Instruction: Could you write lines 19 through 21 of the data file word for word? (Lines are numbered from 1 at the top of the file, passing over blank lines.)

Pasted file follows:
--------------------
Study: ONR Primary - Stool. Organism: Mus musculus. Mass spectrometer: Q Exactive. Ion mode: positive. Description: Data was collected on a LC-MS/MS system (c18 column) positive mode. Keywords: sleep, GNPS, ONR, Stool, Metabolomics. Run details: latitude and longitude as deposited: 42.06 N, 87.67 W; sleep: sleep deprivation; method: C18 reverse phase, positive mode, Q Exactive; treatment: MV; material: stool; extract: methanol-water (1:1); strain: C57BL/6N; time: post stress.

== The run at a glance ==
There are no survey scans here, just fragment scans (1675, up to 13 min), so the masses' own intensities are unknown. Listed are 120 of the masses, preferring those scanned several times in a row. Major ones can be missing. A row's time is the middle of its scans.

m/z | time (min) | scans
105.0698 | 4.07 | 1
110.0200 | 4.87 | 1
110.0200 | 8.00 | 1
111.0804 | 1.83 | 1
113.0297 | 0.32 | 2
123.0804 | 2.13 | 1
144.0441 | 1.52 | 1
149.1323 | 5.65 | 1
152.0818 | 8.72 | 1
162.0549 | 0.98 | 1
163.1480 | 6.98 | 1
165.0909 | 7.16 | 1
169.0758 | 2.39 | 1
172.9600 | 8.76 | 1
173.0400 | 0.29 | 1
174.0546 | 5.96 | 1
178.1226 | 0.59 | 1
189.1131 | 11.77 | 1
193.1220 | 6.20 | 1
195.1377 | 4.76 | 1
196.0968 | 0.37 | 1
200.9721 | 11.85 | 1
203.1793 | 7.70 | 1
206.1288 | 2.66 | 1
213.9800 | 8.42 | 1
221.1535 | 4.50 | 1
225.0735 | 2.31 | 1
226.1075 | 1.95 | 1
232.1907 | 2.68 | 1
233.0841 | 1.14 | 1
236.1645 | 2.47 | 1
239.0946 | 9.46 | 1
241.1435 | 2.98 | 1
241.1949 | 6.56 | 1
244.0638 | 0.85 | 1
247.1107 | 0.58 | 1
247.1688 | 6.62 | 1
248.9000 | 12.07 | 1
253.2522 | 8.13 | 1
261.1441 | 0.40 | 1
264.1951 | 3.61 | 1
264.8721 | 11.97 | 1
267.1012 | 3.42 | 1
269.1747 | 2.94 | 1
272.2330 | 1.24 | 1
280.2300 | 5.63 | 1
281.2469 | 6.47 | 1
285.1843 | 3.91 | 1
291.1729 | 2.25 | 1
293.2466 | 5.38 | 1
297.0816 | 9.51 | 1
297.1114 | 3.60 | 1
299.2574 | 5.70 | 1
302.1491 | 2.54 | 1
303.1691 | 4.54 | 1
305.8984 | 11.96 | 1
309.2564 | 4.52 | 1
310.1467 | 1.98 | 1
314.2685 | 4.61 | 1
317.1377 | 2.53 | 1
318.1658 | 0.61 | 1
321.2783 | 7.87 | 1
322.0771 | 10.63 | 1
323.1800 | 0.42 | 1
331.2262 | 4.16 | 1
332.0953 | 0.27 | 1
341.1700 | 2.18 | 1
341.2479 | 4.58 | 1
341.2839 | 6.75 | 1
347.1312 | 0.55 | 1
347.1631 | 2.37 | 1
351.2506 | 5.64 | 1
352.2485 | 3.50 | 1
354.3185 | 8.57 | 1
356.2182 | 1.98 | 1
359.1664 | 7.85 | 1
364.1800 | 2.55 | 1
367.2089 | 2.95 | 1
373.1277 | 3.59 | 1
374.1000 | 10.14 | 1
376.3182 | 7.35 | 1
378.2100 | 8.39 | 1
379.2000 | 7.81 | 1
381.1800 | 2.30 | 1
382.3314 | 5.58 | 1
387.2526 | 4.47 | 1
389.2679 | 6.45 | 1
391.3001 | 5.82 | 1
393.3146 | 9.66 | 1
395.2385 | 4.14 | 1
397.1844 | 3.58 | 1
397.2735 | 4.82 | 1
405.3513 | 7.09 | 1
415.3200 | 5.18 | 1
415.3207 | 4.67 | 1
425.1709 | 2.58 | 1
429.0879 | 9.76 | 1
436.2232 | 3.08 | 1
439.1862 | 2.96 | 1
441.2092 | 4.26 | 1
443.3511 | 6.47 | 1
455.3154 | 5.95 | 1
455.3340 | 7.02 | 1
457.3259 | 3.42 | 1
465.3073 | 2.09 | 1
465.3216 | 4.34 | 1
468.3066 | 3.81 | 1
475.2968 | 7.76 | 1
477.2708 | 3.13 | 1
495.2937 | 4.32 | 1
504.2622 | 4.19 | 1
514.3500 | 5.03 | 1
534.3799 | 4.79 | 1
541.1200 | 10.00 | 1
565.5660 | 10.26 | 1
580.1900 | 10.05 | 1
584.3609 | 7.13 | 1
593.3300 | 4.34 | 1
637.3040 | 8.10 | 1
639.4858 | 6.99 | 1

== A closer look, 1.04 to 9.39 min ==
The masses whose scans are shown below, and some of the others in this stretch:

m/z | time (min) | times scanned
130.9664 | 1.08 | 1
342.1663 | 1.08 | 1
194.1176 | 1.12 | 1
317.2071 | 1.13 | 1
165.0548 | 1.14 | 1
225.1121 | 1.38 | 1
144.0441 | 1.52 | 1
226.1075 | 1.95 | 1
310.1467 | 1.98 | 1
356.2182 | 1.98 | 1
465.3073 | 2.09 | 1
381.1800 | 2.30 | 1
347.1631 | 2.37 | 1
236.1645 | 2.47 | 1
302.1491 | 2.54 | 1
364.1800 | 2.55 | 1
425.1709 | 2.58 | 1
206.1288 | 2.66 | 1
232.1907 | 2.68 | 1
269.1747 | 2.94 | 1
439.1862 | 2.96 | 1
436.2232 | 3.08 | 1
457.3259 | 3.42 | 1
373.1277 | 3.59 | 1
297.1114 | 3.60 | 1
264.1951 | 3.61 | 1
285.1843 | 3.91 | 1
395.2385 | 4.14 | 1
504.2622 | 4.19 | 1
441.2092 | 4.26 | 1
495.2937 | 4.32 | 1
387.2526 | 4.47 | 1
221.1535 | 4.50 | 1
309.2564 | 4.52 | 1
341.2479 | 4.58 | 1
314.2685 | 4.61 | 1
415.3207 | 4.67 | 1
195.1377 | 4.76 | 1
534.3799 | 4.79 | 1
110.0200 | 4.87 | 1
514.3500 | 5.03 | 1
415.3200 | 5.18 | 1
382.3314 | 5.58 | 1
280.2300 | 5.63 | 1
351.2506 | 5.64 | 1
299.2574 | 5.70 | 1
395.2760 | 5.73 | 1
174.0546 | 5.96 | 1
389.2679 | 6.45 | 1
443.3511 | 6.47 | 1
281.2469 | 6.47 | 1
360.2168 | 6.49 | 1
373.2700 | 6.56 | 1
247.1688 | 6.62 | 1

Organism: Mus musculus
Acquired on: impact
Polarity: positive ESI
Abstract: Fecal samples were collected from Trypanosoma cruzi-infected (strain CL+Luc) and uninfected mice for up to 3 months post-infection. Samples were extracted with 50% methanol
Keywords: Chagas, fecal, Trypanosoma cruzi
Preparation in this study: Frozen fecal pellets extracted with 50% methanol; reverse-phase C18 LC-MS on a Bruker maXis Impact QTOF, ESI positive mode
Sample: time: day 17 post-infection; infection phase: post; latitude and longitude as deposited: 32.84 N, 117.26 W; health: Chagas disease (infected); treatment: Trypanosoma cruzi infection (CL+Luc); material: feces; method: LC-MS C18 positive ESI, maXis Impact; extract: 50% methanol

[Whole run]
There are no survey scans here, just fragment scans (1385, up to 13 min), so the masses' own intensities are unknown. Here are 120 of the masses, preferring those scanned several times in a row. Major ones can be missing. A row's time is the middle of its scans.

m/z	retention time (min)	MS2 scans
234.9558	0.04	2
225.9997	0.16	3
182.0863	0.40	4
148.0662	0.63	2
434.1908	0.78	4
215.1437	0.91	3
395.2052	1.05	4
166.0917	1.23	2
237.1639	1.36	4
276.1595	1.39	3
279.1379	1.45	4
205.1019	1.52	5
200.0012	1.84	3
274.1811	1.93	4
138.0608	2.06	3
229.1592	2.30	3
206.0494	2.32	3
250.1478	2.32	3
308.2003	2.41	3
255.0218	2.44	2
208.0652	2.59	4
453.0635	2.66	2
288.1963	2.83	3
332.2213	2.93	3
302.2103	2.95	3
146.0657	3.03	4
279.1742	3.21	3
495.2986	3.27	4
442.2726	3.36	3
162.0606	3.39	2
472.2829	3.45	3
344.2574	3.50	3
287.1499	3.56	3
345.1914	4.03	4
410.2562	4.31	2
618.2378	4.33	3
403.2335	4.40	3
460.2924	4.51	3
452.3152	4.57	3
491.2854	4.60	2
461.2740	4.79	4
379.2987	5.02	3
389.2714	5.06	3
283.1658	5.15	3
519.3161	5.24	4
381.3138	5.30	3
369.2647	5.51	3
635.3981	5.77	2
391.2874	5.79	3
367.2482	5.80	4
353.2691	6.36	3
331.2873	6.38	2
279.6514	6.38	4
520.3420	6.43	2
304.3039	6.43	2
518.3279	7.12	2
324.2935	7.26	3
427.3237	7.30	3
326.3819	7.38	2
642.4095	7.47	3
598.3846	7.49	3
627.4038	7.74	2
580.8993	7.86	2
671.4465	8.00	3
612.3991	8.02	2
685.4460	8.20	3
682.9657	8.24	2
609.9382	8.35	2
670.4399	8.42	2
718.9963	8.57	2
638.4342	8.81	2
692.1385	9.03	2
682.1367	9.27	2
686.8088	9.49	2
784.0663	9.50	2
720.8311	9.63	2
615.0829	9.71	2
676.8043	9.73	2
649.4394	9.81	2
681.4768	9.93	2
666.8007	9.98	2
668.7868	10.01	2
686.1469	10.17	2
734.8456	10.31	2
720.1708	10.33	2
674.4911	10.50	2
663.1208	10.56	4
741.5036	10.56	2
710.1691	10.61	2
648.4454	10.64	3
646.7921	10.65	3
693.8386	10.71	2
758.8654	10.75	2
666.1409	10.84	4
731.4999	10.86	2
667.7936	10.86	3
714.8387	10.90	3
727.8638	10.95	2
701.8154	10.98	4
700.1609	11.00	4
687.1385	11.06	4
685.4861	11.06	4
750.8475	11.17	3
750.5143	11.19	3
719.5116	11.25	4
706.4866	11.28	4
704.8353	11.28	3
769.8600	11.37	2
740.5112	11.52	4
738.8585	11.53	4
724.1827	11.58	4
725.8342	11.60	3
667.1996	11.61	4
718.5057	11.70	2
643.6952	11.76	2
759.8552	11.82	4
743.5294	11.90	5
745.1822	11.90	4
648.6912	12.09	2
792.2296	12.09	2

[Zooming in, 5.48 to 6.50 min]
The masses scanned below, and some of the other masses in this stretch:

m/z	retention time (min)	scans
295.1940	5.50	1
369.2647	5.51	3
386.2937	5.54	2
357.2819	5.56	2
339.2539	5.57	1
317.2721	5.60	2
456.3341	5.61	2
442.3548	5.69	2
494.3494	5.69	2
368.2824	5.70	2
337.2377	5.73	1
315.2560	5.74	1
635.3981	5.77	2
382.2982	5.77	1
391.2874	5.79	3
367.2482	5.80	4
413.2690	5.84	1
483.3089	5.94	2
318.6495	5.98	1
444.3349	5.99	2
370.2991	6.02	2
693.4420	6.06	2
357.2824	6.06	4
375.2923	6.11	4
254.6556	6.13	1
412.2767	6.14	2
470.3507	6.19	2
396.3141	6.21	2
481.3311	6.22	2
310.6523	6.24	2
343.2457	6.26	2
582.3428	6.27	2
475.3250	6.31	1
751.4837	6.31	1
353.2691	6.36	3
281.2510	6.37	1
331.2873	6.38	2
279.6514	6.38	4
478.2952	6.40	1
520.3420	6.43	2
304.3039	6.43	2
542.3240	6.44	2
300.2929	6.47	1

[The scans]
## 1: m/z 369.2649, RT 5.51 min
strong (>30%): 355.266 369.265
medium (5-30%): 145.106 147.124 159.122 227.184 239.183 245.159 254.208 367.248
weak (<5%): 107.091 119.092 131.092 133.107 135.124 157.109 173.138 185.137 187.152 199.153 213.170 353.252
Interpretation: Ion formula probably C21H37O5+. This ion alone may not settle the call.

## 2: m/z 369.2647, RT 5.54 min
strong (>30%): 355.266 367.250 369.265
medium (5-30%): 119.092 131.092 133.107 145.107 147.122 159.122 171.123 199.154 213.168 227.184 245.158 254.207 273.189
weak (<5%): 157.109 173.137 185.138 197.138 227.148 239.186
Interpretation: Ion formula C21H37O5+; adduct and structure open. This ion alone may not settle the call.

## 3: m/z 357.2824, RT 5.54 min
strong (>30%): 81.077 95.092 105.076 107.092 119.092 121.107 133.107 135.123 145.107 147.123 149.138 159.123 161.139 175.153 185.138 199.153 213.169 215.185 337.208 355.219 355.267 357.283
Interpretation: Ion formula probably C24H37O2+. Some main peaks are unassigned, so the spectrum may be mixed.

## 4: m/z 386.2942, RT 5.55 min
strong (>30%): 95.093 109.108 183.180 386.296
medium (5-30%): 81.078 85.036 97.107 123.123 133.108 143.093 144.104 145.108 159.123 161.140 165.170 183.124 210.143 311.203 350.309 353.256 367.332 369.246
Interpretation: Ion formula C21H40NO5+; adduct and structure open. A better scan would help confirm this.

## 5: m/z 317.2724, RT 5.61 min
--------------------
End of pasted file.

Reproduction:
173.0400 | 0.29 | 1
174.0546 | 5.96 | 1
178.1226 | 0.59 | 1